This question has been asked a time or two (hundred...thousand…). Seriously though. In districts around our nation some ESL teachers are considered part of the intervention team while others are not. Why is this important?
Merriam Webster’s definition of intervention:
a : the act of interfering with the outcome or course especially of a condition or process (as to prevent harm or improve functioning)
To clarify, ...
....people (even the little ones) who are learning English do not have a condition. We are not interfering with a process to prevent harm or improve functioning. On the other hand we are providing students a service to add English to their language repertoire.
The word intervene implies coming between and halting. This deficit based stance communicates to stakeholders that there is something wrong that needs to be “fixed”. In essence, as ESL teachers, we are not intervening between a student’s primary language and English. Our goal is to use the student’s current literacy from their primary language as a leverage to build English proficiency. We are adding.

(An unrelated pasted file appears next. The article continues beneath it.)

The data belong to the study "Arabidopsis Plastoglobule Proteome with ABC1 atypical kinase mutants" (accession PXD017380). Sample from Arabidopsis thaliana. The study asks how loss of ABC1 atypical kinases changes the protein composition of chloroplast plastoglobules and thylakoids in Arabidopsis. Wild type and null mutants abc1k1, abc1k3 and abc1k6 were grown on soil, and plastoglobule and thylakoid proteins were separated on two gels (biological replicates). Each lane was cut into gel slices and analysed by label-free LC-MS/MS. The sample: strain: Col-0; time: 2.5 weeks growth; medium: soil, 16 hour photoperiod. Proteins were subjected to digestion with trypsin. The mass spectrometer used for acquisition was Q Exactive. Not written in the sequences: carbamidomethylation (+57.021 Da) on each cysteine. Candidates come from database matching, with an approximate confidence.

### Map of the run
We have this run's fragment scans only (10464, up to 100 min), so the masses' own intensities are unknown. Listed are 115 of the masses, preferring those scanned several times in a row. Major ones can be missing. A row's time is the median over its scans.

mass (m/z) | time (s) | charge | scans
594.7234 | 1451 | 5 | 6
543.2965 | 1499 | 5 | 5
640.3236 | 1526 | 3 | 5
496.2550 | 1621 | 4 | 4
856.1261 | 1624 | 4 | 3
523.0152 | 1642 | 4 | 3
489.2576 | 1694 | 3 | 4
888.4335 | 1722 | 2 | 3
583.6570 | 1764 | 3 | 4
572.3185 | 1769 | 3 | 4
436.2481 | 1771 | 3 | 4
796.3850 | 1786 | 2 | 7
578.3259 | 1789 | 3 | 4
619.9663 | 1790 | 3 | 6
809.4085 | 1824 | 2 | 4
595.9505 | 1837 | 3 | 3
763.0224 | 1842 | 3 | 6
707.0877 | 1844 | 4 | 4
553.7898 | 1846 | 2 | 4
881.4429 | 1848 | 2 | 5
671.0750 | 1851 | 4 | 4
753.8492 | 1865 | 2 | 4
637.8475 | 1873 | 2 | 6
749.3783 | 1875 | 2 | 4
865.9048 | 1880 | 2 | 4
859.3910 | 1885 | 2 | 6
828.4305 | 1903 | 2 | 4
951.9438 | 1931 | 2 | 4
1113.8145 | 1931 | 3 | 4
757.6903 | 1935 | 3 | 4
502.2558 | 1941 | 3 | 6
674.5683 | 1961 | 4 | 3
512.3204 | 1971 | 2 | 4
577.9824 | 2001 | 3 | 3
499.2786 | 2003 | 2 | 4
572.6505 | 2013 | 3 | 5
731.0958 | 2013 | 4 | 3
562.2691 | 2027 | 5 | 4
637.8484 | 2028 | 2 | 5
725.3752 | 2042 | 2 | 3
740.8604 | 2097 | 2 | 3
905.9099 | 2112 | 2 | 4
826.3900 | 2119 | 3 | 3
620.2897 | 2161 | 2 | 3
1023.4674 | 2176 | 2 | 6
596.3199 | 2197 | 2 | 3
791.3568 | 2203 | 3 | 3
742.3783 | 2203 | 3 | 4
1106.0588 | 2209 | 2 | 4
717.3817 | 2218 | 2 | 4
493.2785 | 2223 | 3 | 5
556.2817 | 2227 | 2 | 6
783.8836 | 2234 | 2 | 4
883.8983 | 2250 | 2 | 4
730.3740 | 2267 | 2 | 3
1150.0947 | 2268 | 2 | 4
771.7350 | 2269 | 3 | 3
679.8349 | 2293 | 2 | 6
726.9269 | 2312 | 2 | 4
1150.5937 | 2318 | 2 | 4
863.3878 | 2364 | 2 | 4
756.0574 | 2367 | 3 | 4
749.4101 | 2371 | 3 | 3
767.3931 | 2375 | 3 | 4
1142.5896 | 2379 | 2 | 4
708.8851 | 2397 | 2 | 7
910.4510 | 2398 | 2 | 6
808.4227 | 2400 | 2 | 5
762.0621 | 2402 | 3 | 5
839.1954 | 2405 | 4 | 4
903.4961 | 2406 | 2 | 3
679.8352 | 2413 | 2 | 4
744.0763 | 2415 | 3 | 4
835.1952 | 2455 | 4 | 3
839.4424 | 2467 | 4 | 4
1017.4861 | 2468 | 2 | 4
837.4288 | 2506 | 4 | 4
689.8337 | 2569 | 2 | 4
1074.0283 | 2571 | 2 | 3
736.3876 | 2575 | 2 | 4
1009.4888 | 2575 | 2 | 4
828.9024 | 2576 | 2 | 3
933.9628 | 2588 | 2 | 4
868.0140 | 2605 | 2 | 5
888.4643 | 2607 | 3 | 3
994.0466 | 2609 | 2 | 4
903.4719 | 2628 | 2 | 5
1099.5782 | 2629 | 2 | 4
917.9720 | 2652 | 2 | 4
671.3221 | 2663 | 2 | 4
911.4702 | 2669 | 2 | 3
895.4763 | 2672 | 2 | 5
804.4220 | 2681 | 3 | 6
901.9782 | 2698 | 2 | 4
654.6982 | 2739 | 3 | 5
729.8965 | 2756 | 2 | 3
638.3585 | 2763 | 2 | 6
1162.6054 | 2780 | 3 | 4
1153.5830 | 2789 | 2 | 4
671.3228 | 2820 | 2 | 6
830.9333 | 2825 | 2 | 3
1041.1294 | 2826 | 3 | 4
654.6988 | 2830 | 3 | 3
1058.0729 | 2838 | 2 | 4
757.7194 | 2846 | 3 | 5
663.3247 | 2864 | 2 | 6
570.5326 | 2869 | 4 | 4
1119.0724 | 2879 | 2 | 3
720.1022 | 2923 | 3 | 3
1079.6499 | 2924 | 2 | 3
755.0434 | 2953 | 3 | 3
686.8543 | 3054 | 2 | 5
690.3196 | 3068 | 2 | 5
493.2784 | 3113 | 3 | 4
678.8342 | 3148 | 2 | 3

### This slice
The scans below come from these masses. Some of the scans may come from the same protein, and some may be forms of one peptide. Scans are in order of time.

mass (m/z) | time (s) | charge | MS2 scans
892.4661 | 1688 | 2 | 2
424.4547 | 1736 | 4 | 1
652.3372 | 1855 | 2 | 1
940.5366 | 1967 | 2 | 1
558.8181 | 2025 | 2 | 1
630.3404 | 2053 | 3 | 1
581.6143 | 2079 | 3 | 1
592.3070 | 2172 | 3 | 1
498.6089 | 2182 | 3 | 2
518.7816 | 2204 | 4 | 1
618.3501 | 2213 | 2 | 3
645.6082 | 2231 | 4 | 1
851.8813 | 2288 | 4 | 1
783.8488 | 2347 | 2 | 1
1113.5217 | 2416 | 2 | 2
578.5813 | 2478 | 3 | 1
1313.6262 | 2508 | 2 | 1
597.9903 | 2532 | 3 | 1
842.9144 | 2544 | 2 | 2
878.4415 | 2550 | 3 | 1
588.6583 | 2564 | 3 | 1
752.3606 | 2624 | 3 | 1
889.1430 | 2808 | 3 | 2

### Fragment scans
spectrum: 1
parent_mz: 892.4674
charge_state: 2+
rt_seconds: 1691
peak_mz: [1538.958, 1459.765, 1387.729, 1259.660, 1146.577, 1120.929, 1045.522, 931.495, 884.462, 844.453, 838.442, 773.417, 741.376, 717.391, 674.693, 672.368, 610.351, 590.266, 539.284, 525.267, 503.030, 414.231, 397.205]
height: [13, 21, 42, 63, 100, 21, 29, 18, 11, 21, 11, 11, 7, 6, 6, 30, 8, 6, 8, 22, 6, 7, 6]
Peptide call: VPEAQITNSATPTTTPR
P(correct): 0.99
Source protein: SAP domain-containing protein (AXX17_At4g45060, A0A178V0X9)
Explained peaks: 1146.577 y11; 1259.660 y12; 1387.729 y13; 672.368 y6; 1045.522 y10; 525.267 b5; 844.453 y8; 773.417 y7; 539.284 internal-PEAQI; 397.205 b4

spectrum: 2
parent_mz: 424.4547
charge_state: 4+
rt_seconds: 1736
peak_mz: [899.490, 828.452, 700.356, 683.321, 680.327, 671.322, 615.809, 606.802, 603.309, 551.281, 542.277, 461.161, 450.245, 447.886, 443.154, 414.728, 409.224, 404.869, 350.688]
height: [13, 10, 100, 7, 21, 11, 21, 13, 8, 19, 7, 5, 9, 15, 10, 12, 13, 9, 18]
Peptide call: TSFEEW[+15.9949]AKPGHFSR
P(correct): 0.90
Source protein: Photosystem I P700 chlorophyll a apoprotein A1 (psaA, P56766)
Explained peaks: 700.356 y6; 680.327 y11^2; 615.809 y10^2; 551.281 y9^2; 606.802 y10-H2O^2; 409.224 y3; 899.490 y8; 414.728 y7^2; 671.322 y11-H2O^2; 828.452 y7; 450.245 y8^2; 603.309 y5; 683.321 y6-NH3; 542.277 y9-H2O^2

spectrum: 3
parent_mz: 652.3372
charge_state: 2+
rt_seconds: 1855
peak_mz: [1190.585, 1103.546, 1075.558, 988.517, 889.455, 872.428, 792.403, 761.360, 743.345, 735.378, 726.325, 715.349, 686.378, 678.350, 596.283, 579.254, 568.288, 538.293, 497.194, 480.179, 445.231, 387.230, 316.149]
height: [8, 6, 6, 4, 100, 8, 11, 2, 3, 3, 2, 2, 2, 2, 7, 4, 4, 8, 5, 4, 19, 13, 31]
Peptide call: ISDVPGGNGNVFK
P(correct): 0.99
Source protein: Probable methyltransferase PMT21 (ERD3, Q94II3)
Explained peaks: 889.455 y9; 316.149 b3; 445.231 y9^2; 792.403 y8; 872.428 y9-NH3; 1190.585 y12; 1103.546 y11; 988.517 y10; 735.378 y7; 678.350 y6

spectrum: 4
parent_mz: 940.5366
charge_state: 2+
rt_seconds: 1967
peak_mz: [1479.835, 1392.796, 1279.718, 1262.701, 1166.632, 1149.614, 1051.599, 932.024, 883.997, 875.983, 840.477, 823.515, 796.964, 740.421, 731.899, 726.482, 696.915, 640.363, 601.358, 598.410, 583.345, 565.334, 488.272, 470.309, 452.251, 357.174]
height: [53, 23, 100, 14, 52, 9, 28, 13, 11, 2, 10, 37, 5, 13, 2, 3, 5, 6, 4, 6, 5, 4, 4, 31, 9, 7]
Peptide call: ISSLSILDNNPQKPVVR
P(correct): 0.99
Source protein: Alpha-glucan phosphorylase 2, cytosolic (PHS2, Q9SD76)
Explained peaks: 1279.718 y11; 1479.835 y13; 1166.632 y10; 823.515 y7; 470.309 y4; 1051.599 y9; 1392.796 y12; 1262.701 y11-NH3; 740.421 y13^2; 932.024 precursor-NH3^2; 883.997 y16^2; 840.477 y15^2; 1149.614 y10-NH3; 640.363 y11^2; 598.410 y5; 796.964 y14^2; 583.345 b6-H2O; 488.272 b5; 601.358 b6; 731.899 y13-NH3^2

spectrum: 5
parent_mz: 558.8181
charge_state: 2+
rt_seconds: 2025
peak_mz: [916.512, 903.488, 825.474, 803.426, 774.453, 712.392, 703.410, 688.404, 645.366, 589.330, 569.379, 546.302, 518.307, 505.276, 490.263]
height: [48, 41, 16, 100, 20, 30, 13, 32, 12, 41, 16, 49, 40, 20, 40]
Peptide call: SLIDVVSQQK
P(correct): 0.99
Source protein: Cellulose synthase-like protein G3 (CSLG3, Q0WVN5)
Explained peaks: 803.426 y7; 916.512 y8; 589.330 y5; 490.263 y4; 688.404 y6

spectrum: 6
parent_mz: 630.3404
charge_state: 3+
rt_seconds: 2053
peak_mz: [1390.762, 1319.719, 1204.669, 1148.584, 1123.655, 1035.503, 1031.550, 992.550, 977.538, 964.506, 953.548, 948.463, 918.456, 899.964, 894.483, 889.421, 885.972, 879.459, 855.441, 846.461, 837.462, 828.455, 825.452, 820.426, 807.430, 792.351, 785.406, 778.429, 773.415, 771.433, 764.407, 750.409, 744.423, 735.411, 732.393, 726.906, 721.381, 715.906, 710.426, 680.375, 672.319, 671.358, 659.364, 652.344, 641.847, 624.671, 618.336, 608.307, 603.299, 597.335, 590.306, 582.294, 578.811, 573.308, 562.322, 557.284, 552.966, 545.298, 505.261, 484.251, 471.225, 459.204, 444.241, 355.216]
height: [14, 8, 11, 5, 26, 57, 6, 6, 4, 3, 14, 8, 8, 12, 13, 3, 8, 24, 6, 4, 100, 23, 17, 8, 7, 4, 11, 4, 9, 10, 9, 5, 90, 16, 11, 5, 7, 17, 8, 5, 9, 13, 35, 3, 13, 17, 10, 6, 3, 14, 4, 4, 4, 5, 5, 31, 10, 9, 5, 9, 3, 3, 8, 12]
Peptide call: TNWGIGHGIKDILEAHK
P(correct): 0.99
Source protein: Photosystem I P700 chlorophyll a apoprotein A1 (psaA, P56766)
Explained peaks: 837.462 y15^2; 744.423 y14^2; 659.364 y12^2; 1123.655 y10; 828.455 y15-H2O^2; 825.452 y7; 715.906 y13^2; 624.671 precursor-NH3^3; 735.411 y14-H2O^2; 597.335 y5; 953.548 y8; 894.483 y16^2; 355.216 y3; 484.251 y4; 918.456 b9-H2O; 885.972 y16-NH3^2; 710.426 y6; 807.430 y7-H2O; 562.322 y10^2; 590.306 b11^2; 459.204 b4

If you are finding yourself or your team in a place where ESL is “labeled” as part of an intervention group, you might consider ways to flip the script. One thing you can do is simply to initiate the conversation with campus and/or administrators. Start by asking to meet. Discuss your team’s vision and goals. (For more on Branding Your Team: Creating a Positive Reputation, Click Here) Then move into your request. Keep in mind that they way you open the discuss is often as important as what you say. Think about how you will frame the talk.
“Have we considered…”
“Perhaps we could try…”
As advocates for the students we teach, it’s critical to showcase them from an assets-based lens. Sometimes that means having difficult conversations. But always it means doing what’s best for students.